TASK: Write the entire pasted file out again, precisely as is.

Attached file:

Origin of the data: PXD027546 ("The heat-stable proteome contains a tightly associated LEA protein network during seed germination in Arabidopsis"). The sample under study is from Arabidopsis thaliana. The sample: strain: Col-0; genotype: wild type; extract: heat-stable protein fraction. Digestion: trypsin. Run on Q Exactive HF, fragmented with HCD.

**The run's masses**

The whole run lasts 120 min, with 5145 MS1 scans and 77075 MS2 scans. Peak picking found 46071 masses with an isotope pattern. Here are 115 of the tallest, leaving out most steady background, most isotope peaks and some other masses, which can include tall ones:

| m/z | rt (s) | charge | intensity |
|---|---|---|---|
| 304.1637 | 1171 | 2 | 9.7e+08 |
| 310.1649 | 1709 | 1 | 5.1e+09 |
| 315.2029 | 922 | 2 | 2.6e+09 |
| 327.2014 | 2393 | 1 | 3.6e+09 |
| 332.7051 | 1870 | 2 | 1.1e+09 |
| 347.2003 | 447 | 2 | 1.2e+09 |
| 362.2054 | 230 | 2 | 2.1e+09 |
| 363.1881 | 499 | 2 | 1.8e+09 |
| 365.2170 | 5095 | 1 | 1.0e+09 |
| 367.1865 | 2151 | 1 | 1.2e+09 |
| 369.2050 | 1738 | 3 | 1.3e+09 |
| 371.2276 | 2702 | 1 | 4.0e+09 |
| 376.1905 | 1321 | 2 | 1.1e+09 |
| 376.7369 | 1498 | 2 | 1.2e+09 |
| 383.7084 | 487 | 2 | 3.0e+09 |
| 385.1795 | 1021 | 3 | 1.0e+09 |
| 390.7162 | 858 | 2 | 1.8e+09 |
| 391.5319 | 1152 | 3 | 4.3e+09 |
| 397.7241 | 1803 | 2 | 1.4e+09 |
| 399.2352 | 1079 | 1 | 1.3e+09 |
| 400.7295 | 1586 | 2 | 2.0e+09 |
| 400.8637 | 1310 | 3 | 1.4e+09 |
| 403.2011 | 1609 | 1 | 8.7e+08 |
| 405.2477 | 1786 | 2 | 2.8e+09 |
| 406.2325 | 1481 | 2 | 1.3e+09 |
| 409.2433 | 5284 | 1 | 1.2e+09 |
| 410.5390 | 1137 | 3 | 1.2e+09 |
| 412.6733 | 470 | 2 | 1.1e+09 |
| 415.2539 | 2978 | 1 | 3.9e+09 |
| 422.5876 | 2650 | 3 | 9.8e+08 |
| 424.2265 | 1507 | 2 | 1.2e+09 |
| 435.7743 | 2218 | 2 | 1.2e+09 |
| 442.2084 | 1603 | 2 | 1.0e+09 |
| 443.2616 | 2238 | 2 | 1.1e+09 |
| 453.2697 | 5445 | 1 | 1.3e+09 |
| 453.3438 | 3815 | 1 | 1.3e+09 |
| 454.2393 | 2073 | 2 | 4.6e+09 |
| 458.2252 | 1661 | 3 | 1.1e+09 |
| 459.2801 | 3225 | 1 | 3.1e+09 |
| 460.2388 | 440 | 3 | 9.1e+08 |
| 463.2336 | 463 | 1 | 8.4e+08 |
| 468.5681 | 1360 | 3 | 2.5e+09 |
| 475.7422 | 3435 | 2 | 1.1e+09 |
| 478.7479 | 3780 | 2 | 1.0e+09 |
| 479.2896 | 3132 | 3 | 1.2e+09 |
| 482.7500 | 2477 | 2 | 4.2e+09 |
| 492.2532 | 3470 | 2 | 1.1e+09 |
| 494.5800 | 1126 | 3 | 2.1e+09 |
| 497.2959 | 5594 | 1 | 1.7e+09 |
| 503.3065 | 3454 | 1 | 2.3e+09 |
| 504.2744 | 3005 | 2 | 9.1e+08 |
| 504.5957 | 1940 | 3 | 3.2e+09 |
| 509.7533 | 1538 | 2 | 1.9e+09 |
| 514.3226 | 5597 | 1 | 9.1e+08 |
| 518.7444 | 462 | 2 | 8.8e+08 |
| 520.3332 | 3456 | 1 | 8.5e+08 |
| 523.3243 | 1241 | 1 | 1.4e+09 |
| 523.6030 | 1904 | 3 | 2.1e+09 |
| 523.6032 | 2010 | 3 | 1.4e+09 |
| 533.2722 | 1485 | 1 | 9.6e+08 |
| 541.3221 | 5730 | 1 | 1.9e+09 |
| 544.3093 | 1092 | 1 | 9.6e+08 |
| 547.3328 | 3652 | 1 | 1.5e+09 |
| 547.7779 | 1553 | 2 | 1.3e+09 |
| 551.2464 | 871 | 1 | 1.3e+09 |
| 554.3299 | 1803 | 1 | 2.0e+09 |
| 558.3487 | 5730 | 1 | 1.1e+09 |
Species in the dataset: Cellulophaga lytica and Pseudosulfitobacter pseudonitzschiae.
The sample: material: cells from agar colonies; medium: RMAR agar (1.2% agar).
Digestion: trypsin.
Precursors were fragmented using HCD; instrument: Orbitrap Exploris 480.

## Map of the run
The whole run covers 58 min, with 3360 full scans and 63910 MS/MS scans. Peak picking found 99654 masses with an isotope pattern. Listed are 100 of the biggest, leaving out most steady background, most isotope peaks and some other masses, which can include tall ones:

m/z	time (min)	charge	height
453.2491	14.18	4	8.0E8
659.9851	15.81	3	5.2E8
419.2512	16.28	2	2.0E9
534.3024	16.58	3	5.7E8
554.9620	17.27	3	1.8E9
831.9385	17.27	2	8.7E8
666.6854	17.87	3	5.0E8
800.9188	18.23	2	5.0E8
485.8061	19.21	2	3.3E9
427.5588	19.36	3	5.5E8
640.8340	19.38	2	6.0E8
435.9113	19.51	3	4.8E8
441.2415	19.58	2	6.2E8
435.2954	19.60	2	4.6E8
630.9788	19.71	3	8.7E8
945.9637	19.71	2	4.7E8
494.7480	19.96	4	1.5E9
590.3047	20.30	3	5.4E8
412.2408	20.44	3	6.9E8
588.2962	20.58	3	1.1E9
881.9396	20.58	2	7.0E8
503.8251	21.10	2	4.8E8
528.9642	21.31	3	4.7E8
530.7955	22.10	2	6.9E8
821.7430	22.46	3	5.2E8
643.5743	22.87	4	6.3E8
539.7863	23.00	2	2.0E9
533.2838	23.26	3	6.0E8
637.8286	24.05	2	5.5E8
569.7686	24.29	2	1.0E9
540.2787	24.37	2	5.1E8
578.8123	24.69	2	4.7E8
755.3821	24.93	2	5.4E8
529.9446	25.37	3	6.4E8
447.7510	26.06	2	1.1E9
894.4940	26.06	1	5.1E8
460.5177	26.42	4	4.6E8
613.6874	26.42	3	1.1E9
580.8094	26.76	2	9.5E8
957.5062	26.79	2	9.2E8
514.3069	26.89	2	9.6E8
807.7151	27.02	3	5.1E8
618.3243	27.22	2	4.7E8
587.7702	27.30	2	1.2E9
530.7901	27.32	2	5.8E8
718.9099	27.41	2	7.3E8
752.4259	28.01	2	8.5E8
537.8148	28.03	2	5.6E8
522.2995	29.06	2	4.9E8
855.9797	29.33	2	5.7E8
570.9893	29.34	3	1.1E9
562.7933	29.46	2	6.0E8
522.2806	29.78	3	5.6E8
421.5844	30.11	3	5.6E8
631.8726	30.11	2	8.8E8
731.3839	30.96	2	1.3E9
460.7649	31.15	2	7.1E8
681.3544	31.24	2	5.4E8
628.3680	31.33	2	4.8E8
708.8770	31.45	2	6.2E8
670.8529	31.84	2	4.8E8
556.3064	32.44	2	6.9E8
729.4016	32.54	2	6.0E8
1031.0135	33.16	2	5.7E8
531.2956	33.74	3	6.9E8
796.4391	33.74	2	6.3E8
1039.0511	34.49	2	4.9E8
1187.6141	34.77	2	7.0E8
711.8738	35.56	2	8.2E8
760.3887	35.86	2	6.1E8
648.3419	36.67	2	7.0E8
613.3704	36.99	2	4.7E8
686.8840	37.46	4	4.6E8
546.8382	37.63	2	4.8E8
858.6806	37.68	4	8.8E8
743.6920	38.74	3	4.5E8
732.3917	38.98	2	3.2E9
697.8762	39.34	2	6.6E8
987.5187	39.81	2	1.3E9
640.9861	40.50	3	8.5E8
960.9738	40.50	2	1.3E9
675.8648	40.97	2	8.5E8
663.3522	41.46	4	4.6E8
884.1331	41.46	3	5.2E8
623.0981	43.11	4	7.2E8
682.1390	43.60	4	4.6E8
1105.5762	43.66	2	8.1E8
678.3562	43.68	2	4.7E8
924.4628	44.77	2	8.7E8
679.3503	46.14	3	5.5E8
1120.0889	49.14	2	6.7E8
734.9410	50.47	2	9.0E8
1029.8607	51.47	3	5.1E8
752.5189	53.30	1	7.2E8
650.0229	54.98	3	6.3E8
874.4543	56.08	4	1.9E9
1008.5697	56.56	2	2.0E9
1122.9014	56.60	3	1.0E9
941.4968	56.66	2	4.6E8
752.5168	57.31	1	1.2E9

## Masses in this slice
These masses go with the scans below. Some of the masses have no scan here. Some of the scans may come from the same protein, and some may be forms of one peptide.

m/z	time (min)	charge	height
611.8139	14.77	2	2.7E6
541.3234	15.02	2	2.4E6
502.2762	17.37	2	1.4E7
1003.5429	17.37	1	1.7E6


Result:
Origin of the data: PXD027546 ("The heat-stable proteome contains a tightly associated LEA protein network during seed germination in Arabidopsis"). The sample under study is from Arabidopsis thaliana. The sample: strain: Col-0; genotype: wild type; extract: heat-stable protein fraction. Digestion: trypsin. Run on Q Exactive HF, fragmented with HCD.

**The run's masses**

The whole run lasts 120 min, with 5145 MS1 scans and 77075 MS2 scans. Peak picking found 46071 masses with an isotope pattern. Here are 115 of the tallest, leaving out most steady background, most isotope peaks and some other masses, which can include tall ones:

| m/z | rt (s) | charge | intensity |
|---|---|---|---|
| 304.1637 | 1171 | 2 | 9.7e+08 |
| 310.1649 | 1709 | 1 | 5.1e+09 |
| 315.2029 | 922 | 2 | 2.6e+09 |
| 327.2014 | 2393 | 1 | 3.6e+09 |
| 332.7051 | 1870 | 2 | 1.1e+09 |
| 347.2003 | 447 | 2 | 1.2e+09 |
| 362.2054 | 230 | 2 | 2.1e+09 |
| 363.1881 | 499 | 2 | 1.8e+09 |
| 365.2170 | 5095 | 1 | 1.0e+09 |
| 367.1865 | 2151 | 1 | 1.2e+09 |
| 369.2050 | 1738 | 3 | 1.3e+09 |
| 371.2276 | 2702 | 1 | 4.0e+09 |
| 376.1905 | 1321 | 2 | 1.1e+09 |
| 376.7369 | 1498 | 2 | 1.2e+09 |
| 383.7084 | 487 | 2 | 3.0e+09 |
| 385.1795 | 1021 | 3 | 1.0e+09 |
| 390.7162 | 858 | 2 | 1.8e+09 |
| 391.5319 | 1152 | 3 | 4.3e+09 |
| 397.7241 | 1803 | 2 | 1.4e+09 |
| 399.2352 | 1079 | 1 | 1.3e+09 |
| 400.7295 | 1586 | 2 | 2.0e+09 |
| 400.8637 | 1310 | 3 | 1.4e+09 |
| 403.2011 | 1609 | 1 | 8.7e+08 |
| 405.2477 | 1786 | 2 | 2.8e+09 |
| 406.2325 | 1481 | 2 | 1.3e+09 |
| 409.2433 | 5284 | 1 | 1.2e+09 |
| 410.5390 | 1137 | 3 | 1.2e+09 |
| 412.6733 | 470 | 2 | 1.1e+09 |
| 415.2539 | 2978 | 1 | 3.9e+09 |
| 422.5876 | 2650 | 3 | 9.8e+08 |
| 424.2265 | 1507 | 2 | 1.2e+09 |
| 435.7743 | 2218 | 2 | 1.2e+09 |
| 442.2084 | 1603 | 2 | 1.0e+09 |
| 443.2616 | 2238 | 2 | 1.1e+09 |
| 453.2697 | 5445 | 1 | 1.3e+09 |
| 453.3438 | 3815 | 1 | 1.3e+09 |
| 454.2393 | 2073 | 2 | 4.6e+09 |
| 458.2252 | 1661 | 3 | 1.1e+09 |
| 459.2801 | 3225 | 1 | 3.1e+09 |
| 460.2388 | 440 | 3 | 9.1e+08 |
| 463.2336 | 463 | 1 | 8.4e+08 |
| 468.5681 | 1360 | 3 | 2.5e+09 |
| 475.7422 | 3435 | 2 | 1.1e+09 |
| 478.7479 | 3780 | 2 | 1.0e+09 |
| 479.2896 | 3132 | 3 | 1.2e+09 |
| 482.7500 | 2477 | 2 | 4.2e+09 |
| 492.2532 | 3470 | 2 | 1.1e+09 |
| 494.5800 | 1126 | 3 | 2.1e+09 |
| 497.2959 | 5594 | 1 | 1.7e+09 |
| 503.3065 | 3454 | 1 | 2.3e+09 |
| 504.2744 | 3005 | 2 | 9.1e+08 |
| 504.5957 | 1940 | 3 | 3.2e+09 |
| 509.7533 | 1538 | 2 | 1.9e+09 |
| 514.3226 | 5597 | 1 | 9.1e+08 |
| 518.7444 | 462 | 2 | 8.8e+08 |
| 520.3332 | 3456 | 1 | 8.5e+08 |
| 523.3243 | 1241 | 1 | 1.4e+09 |
| 523.6030 | 1904 | 3 | 2.1e+09 |
| 523.6032 | 2010 | 3 | 1.4e+09 |
| 533.2722 | 1485 | 1 | 9.6e+08 |
| 541.3221 | 5730 | 1 | 1.9e+09 |
| 544.3093 | 1092 | 1 | 9.6e+08 |
| 547.3328 | 3652 | 1 | 1.5e+09 |
| 547.7779 | 1553 | 2 | 1.3e+09 |
| 551.2464 | 871 | 1 | 1.3e+09 |
| 554.3299 | 1803 | 1 | 2.0e+09 |
| 558.3487 | 5730 | 1 | 1.1e+09 |
Species in the dataset: Cellulophaga lytica and Pseudosulfitobacter pseudonitzschiae.
The sample: material: cells from agar colonies; medium: RMAR agar (1.2% agar).
Digestion: trypsin.
Precursors were fragmented using HCD; instrument: Orbitrap Exploris 480.

## Map of the run
The whole run covers 58 min, with 3360 full scans and 63910 MS/MS scans. Peak picking found 99654 masses with an isotope pattern. Listed are 100 of the biggest, leaving out most steady background, most isotope peaks and some other masses, which can include tall ones:

m/z	time (min)	charge	height
453.2491	14.18	4	8.0E8
659.9851	15.81	3	5.2E8
419.2512	16.28	2	2.0E9
534.3024	16.58	3	5.7E8
554.9620	17.27	3	1.8E9
831.9385	17.27	2	8.7E8
666.6854	17.87	3	5.0E8
800.9188	18.23	2	5.0E8
485.8061	19.21	2	3.3E9
427.5588	19.36	3	5.5E8
640.8340	19.38	2	6.0E8
435.9113	19.51	3	4.8E8
441.2415	19.58	2	6.2E8
435.2954	19.60	2	4.6E8
630.9788	19.71	3	8.7E8
945.9637	19.71	2	4.7E8
494.7480	19.96	4	1.5E9
590.3047	20.30	3	5.4E8
412.2408	20.44	3	6.9E8
588.2962	20.58	3	1.1E9
881.9396	20.58	2	7.0E8
503.8251	21.10	2	4.8E8
528.9642	21.31	3	4.7E8
530.7955	22.10	2	6.9E8
821.7430	22.46	3	5.2E8
643.5743	22.87	4	6.3E8
539.7863	23.00	2	2.0E9
533.2838	23.26	3	6.0E8
637.8286	24.05	2	5.5E8
569.7686	24.29	2	1.0E9
540.2787	24.37	2	5.1E8
578.8123	24.69	2	4.7E8
755.3821	24.93	2	5.4E8
529.9446	25.37	3	6.4E8
447.7510	26.06	2	1.1E9
894.4940	26.06	1	5.1E8
460.5177	26.42	4	4.6E8
613.6874	26.42	3	1.1E9
580.8094	26.76	2	9.5E8
957.5062	26.79	2	9.2E8
514.3069	26.89	2	9.6E8
807.7151	27.02	3	5.1E8
618.3243	27.22	2	4.7E8
587.7702	27.30	2	1.2E9
530.7901	27.32	2	5.8E8
718.9099	27.41	2	7.3E8
752.4259	28.01	2	8.5E8
537.8148	28.03	2	5.6E8
522.2995	29.06	2	4.9E8
855.9797	29.33	2	5.7E8
570.9893	29.34	3	1.1E9
562.7933	29.46	2	6.0E8
522.2806	29.78	3	5.6E8
421.5844	30.11	3	5.6E8
631.8726	30.11	2	8.8E8
731.3839	30.96	2	1.3E9
460.7649	31.15	2	7.1E8
681.3544	31.24	2	5.4E8
628.3680	31.33	2	4.8E8
708.8770	31.45	2	6.2E8
670.8529	31.84	2	4.8E8
556.3064	32.44	2	6.9E8
729.4016	32.54	2	6.0E8
1031.0135	33.16	2	5.7E8
531.2956	33.74	3	6.9E8
796.4391	33.74	2	6.3E8
1039.0511	34.49	2	4.9E8
1187.6141	34.77	2	7.0E8
711.8738	35.56	2	8.2E8
760.3887	35.86	2	6.1E8
648.3419	36.67	2	7.0E8
613.3704	36.99	2	4.7E8
686.8840	37.46	4	4.6E8
546.8382	37.63	2	4.8E8
858.6806	37.68	4	8.8E8
743.6920	38.74	3	4.5E8
732.3917	38.98	2	3.2E9
697.8762	39.34	2	6.6E8
987.5187	39.81	2	1.3E9
640.9861	40.50	3	8.5E8
960.9738	40.50	2	1.3E9
675.8648	40.97	2	8.5E8
663.3522	41.46	4	4.6E8
884.1331	41.46	3	5.2E8
623.0981	43.11	4	7.2E8
682.1390	43.60	4	4.6E8
1105.5762	43.66	2	8.1E8
678.3562	43.68	2	4.7E8
924.4628	44.77	2	8.7E8
679.3503	46.14	3	5.5E8
1120.0889	49.14	2	6.7E8
734.9410	50.47	2	9.0E8
1029.8607	51.47	3	5.1E8
752.5189	53.30	1	7.2E8
650.0229	54.98	3	6.3E8
874.4543	56.08	4	1.9E9
1008.5697	56.56	2	2.0E9
1122.9014	56.60	3	1.0E9
941.4968	56.66	2	4.6E8
752.5168	57.31	1	1.2E9

## Masses in this slice
These masses go with the scans below. Some of the masses have no scan here. Some of the scans may come from the same protein, and some may be forms of one peptide.

m/z	time (min)	charge	height
611.8139	14.77	2	2.7E6
541.3234	15.02	2	2.4E6
502.2762	17.37	2	1.4E7
1003.5429	17.37	1	1.7E6